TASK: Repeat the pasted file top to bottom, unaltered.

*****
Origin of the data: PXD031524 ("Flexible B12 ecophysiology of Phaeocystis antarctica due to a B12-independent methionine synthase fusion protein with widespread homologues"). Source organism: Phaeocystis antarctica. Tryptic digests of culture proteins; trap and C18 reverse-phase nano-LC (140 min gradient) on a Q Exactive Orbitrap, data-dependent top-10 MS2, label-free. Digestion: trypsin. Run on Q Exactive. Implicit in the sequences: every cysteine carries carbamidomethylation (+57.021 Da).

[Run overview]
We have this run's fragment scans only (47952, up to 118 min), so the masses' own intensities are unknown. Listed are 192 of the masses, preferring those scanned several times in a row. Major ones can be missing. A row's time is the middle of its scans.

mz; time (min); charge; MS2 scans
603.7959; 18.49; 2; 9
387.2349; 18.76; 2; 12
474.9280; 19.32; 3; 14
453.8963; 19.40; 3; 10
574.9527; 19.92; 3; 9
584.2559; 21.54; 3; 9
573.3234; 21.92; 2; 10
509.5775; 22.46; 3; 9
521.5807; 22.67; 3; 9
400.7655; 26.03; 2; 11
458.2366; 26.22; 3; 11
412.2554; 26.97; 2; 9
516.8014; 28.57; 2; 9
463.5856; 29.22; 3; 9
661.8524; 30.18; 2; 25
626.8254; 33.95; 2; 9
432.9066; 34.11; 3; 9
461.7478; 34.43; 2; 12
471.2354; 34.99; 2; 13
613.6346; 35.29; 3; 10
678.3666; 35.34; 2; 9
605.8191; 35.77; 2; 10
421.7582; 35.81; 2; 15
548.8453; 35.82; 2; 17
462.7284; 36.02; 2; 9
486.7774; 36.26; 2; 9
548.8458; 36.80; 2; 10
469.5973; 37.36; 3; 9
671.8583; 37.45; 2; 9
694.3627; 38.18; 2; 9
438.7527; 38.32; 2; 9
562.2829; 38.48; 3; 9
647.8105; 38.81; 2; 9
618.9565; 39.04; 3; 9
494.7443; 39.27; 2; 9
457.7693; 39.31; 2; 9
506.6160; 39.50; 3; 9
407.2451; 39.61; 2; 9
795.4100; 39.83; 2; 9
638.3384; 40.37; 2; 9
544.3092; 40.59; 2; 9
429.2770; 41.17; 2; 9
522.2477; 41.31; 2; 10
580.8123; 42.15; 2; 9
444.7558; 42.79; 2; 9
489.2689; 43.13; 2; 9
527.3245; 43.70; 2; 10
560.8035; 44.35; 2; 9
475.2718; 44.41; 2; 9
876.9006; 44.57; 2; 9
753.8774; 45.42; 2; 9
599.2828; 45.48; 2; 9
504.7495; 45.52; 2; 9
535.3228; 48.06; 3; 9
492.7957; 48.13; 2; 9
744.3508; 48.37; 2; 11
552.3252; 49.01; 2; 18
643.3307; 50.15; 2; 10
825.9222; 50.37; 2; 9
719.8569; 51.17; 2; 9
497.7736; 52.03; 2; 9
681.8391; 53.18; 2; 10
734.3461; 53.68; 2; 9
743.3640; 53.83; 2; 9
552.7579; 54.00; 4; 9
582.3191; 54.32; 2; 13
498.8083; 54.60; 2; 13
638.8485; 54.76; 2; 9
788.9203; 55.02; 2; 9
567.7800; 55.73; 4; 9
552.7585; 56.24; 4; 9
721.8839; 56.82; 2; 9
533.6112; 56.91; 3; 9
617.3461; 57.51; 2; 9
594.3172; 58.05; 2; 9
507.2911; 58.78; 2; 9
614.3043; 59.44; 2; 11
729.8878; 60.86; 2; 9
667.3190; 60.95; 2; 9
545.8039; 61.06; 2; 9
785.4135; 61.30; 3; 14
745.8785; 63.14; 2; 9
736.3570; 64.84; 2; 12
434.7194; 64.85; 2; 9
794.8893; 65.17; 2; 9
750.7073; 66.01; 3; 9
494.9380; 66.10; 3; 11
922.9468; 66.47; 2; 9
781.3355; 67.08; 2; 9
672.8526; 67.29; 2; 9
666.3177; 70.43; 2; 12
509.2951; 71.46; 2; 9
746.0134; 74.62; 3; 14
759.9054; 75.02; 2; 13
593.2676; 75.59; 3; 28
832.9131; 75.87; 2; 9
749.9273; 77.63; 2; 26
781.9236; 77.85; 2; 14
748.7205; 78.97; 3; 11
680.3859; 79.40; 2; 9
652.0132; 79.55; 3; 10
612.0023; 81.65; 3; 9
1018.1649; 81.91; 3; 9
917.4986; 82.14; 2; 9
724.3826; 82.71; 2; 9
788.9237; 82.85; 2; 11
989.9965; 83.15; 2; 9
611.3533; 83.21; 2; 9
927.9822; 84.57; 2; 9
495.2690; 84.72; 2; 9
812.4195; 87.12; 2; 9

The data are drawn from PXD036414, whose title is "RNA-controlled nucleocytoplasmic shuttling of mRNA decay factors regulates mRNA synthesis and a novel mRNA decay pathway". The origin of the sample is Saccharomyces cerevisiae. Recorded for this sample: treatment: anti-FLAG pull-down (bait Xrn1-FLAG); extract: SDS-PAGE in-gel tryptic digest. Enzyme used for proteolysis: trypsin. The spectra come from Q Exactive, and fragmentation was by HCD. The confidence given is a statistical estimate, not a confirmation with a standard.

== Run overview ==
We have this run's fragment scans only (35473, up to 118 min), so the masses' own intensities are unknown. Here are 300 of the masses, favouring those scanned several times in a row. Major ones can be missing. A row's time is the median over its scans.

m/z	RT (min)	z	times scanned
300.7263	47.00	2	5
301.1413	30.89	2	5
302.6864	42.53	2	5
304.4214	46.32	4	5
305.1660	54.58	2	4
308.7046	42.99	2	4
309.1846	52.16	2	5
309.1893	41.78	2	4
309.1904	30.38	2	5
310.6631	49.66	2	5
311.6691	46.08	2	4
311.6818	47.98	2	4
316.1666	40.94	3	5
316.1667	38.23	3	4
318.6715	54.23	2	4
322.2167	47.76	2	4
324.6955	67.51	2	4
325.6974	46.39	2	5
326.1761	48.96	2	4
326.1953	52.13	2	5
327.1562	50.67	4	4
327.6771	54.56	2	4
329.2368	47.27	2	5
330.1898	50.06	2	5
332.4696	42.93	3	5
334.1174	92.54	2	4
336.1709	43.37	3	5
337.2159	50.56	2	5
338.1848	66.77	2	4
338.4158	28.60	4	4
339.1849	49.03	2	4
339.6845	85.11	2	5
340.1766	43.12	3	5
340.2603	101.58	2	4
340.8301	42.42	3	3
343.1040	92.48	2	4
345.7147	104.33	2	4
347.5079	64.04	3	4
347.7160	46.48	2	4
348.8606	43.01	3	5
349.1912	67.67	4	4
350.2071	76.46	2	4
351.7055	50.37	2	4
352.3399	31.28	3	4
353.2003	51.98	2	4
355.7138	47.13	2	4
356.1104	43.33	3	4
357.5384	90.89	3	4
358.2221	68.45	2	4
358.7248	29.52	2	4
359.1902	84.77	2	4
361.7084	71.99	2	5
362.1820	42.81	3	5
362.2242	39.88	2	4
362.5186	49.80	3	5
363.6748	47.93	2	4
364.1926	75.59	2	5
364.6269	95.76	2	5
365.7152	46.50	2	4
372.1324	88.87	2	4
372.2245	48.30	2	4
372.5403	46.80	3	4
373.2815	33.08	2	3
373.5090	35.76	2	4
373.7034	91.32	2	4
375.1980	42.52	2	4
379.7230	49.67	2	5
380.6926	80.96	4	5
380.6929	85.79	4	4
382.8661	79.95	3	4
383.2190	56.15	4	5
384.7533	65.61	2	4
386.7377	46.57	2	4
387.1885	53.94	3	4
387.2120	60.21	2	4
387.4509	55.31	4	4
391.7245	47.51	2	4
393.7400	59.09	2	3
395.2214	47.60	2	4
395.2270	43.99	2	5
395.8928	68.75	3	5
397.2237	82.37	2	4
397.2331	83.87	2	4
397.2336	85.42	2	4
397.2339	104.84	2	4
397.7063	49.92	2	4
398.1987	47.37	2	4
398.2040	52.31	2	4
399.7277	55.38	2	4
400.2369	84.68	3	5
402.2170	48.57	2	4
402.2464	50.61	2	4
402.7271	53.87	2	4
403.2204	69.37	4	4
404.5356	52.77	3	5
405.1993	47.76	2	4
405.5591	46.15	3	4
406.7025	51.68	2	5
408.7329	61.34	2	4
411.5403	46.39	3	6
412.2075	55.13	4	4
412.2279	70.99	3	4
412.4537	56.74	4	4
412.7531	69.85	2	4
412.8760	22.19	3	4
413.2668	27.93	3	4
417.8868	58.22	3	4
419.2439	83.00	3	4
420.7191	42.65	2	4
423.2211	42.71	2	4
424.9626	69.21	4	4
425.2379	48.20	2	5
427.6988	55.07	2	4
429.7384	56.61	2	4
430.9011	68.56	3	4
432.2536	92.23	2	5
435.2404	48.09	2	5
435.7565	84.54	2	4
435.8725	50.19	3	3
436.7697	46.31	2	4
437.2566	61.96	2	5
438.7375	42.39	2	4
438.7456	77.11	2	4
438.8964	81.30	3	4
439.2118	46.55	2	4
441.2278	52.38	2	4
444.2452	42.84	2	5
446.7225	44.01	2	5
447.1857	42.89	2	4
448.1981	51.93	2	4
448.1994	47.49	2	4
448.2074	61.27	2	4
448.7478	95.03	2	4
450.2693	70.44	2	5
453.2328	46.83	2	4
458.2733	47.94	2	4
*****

Origin of the data: PXD031524 ("Flexible B12 ecophysiology of Phaeocystis antarctica due to a B12-independent methionine synthase fusion protein with widespread homologues"). Source organism: Phaeocystis antarctica. Tryptic digests of culture proteins; trap and C18 reverse-phase nano-LC (140 min gradient) on a Q Exactive Orbitrap, data-dependent top-10 MS2, label-free. Digestion: trypsin. Run on Q Exactive. Implicit in the sequences: every cysteine carries carbamidomethylation (+57.021 Da).

[Run overview]
We have this run's fragment scans only (47952, up to 118 min), so the masses' own intensities are unknown. Listed are 192 of the masses, preferring those scanned several times in a row. Major ones can be missing. A row's time is the middle of its scans.

mz; time (min); charge; MS2 scans
603.7959; 18.49; 2; 9
387.2349; 18.76; 2; 12
474.9280; 19.32; 3; 14
453.8963; 19.40; 3; 10
574.9527; 19.92; 3; 9
584.2559; 21.54; 3; 9
573.3234; 21.92; 2; 10
509.5775; 22.46; 3; 9
521.5807; 22.67; 3; 9
400.7655; 26.03; 2; 11
458.2366; 26.22; 3; 11
412.2554; 26.97; 2; 9
516.8014; 28.57; 2; 9
463.5856; 29.22; 3; 9
661.8524; 30.18; 2; 25
626.8254; 33.95; 2; 9
432.9066; 34.11; 3; 9
461.7478; 34.43; 2; 12
471.2354; 34.99; 2; 13
613.6346; 35.29; 3; 10
678.3666; 35.34; 2; 9
605.8191; 35.77; 2; 10
421.7582; 35.81; 2; 15
548.8453; 35.82; 2; 17
462.7284; 36.02; 2; 9
486.7774; 36.26; 2; 9
548.8458; 36.80; 2; 10
469.5973; 37.36; 3; 9
671.8583; 37.45; 2; 9
694.3627; 38.18; 2; 9
438.7527; 38.32; 2; 9
562.2829; 38.48; 3; 9
647.8105; 38.81; 2; 9
618.9565; 39.04; 3; 9
494.7443; 39.27; 2; 9
457.7693; 39.31; 2; 9
506.6160; 39.50; 3; 9
407.2451; 39.61; 2; 9
795.4100; 39.83; 2; 9
638.3384; 40.37; 2; 9
544.3092; 40.59; 2; 9
429.2770; 41.17; 2; 9
522.2477; 41.31; 2; 10
580.8123; 42.15; 2; 9
444.7558; 42.79; 2; 9
489.2689; 43.13; 2; 9
527.3245; 43.70; 2; 10
560.8035; 44.35; 2; 9
475.2718; 44.41; 2; 9
876.9006; 44.57; 2; 9
753.8774; 45.42; 2; 9
599.2828; 45.48; 2; 9
504.7495; 45.52; 2; 9
535.3228; 48.06; 3; 9
492.7957; 48.13; 2; 9
744.3508; 48.37; 2; 11
552.3252; 49.01; 2; 18
643.3307; 50.15; 2; 10
825.9222; 50.37; 2; 9
719.8569; 51.17; 2; 9
497.7736; 52.03; 2; 9
681.8391; 53.18; 2; 10
734.3461; 53.68; 2; 9
743.3640; 53.83; 2; 9
552.7579; 54.00; 4; 9
582.3191; 54.32; 2; 13
498.8083; 54.60; 2; 13
638.8485; 54.76; 2; 9
788.9203; 55.02; 2; 9
567.7800; 55.73; 4; 9
552.7585; 56.24; 4; 9
721.8839; 56.82; 2; 9
533.6112; 56.91; 3; 9
617.3461; 57.51; 2; 9
594.3172; 58.05; 2; 9
507.2911; 58.78; 2; 9
614.3043; 59.44; 2; 11
729.8878; 60.86; 2; 9
667.3190; 60.95; 2; 9
545.8039; 61.06; 2; 9
785.4135; 61.30; 3; 14
745.8785; 63.14; 2; 9
736.3570; 64.84; 2; 12
434.7194; 64.85; 2; 9
794.8893; 65.17; 2; 9
750.7073; 66.01; 3; 9
494.9380; 66.10; 3; 11
922.9468; 66.47; 2; 9
781.3355; 67.08; 2; 9
672.8526; 67.29; 2; 9
666.3177; 70.43; 2; 12
509.2951; 71.46; 2; 9
746.0134; 74.62; 3; 14
759.9054; 75.02; 2; 13
593.2676; 75.59; 3; 28
832.9131; 75.87; 2; 9
749.9273; 77.63; 2; 26
781.9236; 77.85; 2; 14
748.7205; 78.97; 3; 11
680.3859; 79.40; 2; 9
652.0132; 79.55; 3; 10
612.0023; 81.65; 3; 9
1018.1649; 81.91; 3; 9
917.4986; 82.14; 2; 9
724.3826; 82.71; 2; 9
788.9237; 82.85; 2; 11
989.9965; 83.15; 2; 9
611.3533; 83.21; 2; 9
927.9822; 84.57; 2; 9
495.2690; 84.72; 2; 9
812.4195; 87.12; 2; 9

The data are drawn from PXD036414, whose title is "RNA-controlled nucleocytoplasmic shuttling of mRNA decay factors regulates mRNA synthesis and a novel mRNA decay pathway". The origin of the sample is Saccharomyces cerevisiae. Recorded for this sample: treatment: anti-FLAG pull-down (bait Xrn1-FLAG); extract: SDS-PAGE in-gel tryptic digest. Enzyme used for proteolysis: trypsin. The spectra come from Q Exactive, and fragmentation was by HCD. The confidence given is a statistical estimate, not a confirmation with a standard.

== Run overview ==
We have this run's fragment scans only (35473, up to 118 min), so the masses' own intensities are unknown. Here are 300 of the masses, favouring those scanned several times in a row. Major ones can be missing. A row's time is the median over its scans.

m/z	RT (min)	z	times scanned
300.7263	47.00	2	5
301.1413	30.89	2	5
302.6864	42.53	2	5
304.4214	46.32	4	5
305.1660	54.58	2	4
308.7046	42.99	2	4
309.1846	52.16	2	5
309.1893	41.78	2	4
309.1904	30.38	2	5
310.6631	49.66	2	5
311.6691	46.08	2	4
311.6818	47.98	2	4
316.1666	40.94	3	5
316.1667	38.23	3	4
318.6715	54.23	2	4
322.2167	47.76	2	4
324.6955	67.51	2	4
325.6974	46.39	2	5
326.1761	48.96	2	4
326.1953	52.13	2	5
327.1562	50.67	4	4
327.6771	54.56	2	4
329.2368	47.27	2	5
330.1898	50.06	2	5
332.4696	42.93	3	5
334.1174	92.54	2	4
336.1709	43.37	3	5
337.2159	50.56	2	5
338.1848	66.77	2	4
338.4158	28.60	4	4
339.1849	49.03	2	4
339.6845	85.11	2	5
340.1766	43.12	3	5
340.2603	101.58	2	4
340.8301	42.42	3	3
343.1040	92.48	2	4
345.7147	104.33	2	4
347.5079	64.04	3	4
347.7160	46.48	2	4
348.8606	43.01	3	5
349.1912	67.67	4	4
350.2071	76.46	2	4
351.7055	50.37	2	4
352.3399	31.28	3	4
353.2003	51.98	2	4
355.7138	47.13	2	4
356.1104	43.33	3	4
357.5384	90.89	3	4
358.2221	68.45	2	4
358.7248	29.52	2	4
359.1902	84.77	2	4
361.7084	71.99	2	5
362.1820	42.81	3	5
362.2242	39.88	2	4
362.5186	49.80	3	5
363.6748	47.93	2	4
364.1926	75.59	2	5
364.6269	95.76	2	5
365.7152	46.50	2	4
372.1324	88.87	2	4
372.2245	48.30	2	4
372.5403	46.80	3	4
373.2815	33.08	2	3
373.5090	35.76	2	4
373.7034	91.32	2	4
375.1980	42.52	2	4
379.7230	49.67	2	5
380.6926	80.96	4	5
380.6929	85.79	4	4
382.8661	79.95	3	4
383.2190	56.15	4	5
384.7533	65.61	2	4
386.7377	46.57	2	4
387.1885	53.94	3	4
387.2120	60.21	2	4
387.4509	55.31	4	4
391.7245	47.51	2	4
393.7400	59.09	2	3
395.2214	47.60	2	4
395.2270	43.99	2	5
395.8928	68.75	3	5
397.2237	82.37	2	4
397.2331	83.87	2	4
397.2336	85.42	2	4
397.2339	104.84	2	4
397.7063	49.92	2	4
398.1987	47.37	2	4
398.2040	52.31	2	4
399.7277	55.38	2	4
400.2369	84.68	3	5
402.2170	48.57	2	4
402.2464	50.61	2	4
402.7271	53.87	2	4
403.2204	69.37	4	4
404.5356	52.77	3	5
405.1993	47.76	2	4
405.5591	46.15	3	4
406.7025	51.68	2	5
408.7329	61.34	2	4
411.5403	46.39	3	6
412.2075	55.13	4	4
412.2279	70.99	3	4
412.4537	56.74	4	4
412.7531	69.85	2	4
412.8760	22.19	3	4
413.2668	27.93	3	4
417.8868	58.22	3	4
419.2439	83.00	3	4
420.7191	42.65	2	4
423.2211	42.71	2	4
424.9626	69.21	4	4
425.2379	48.20	2	5
427.6988	55.07	2	4
429.7384	56.61	2	4
430.9011	68.56	3	4
432.2536	92.23	2	5
435.2404	48.09	2	5
435.7565	84.54	2	4
435.8725	50.19	3	3
436.7697	46.31	2	4
437.2566	61.96	2	5
438.7375	42.39	2	4
438.7456	77.11	2	4
438.8964	81.30	3	4
439.2118	46.55	2	4
441.2278	52.38	2	4
444.2452	42.84	2	5
446.7225	44.01	2	5
447.1857	42.89	2	4
448.1981	51.93	2	4
448.1994	47.49	2	4
448.2074	61.27	2	4
448.7478	95.03	2	4
450.2693	70.44	2	5
453.2328	46.83	2	4
458.2733	47.94	2	4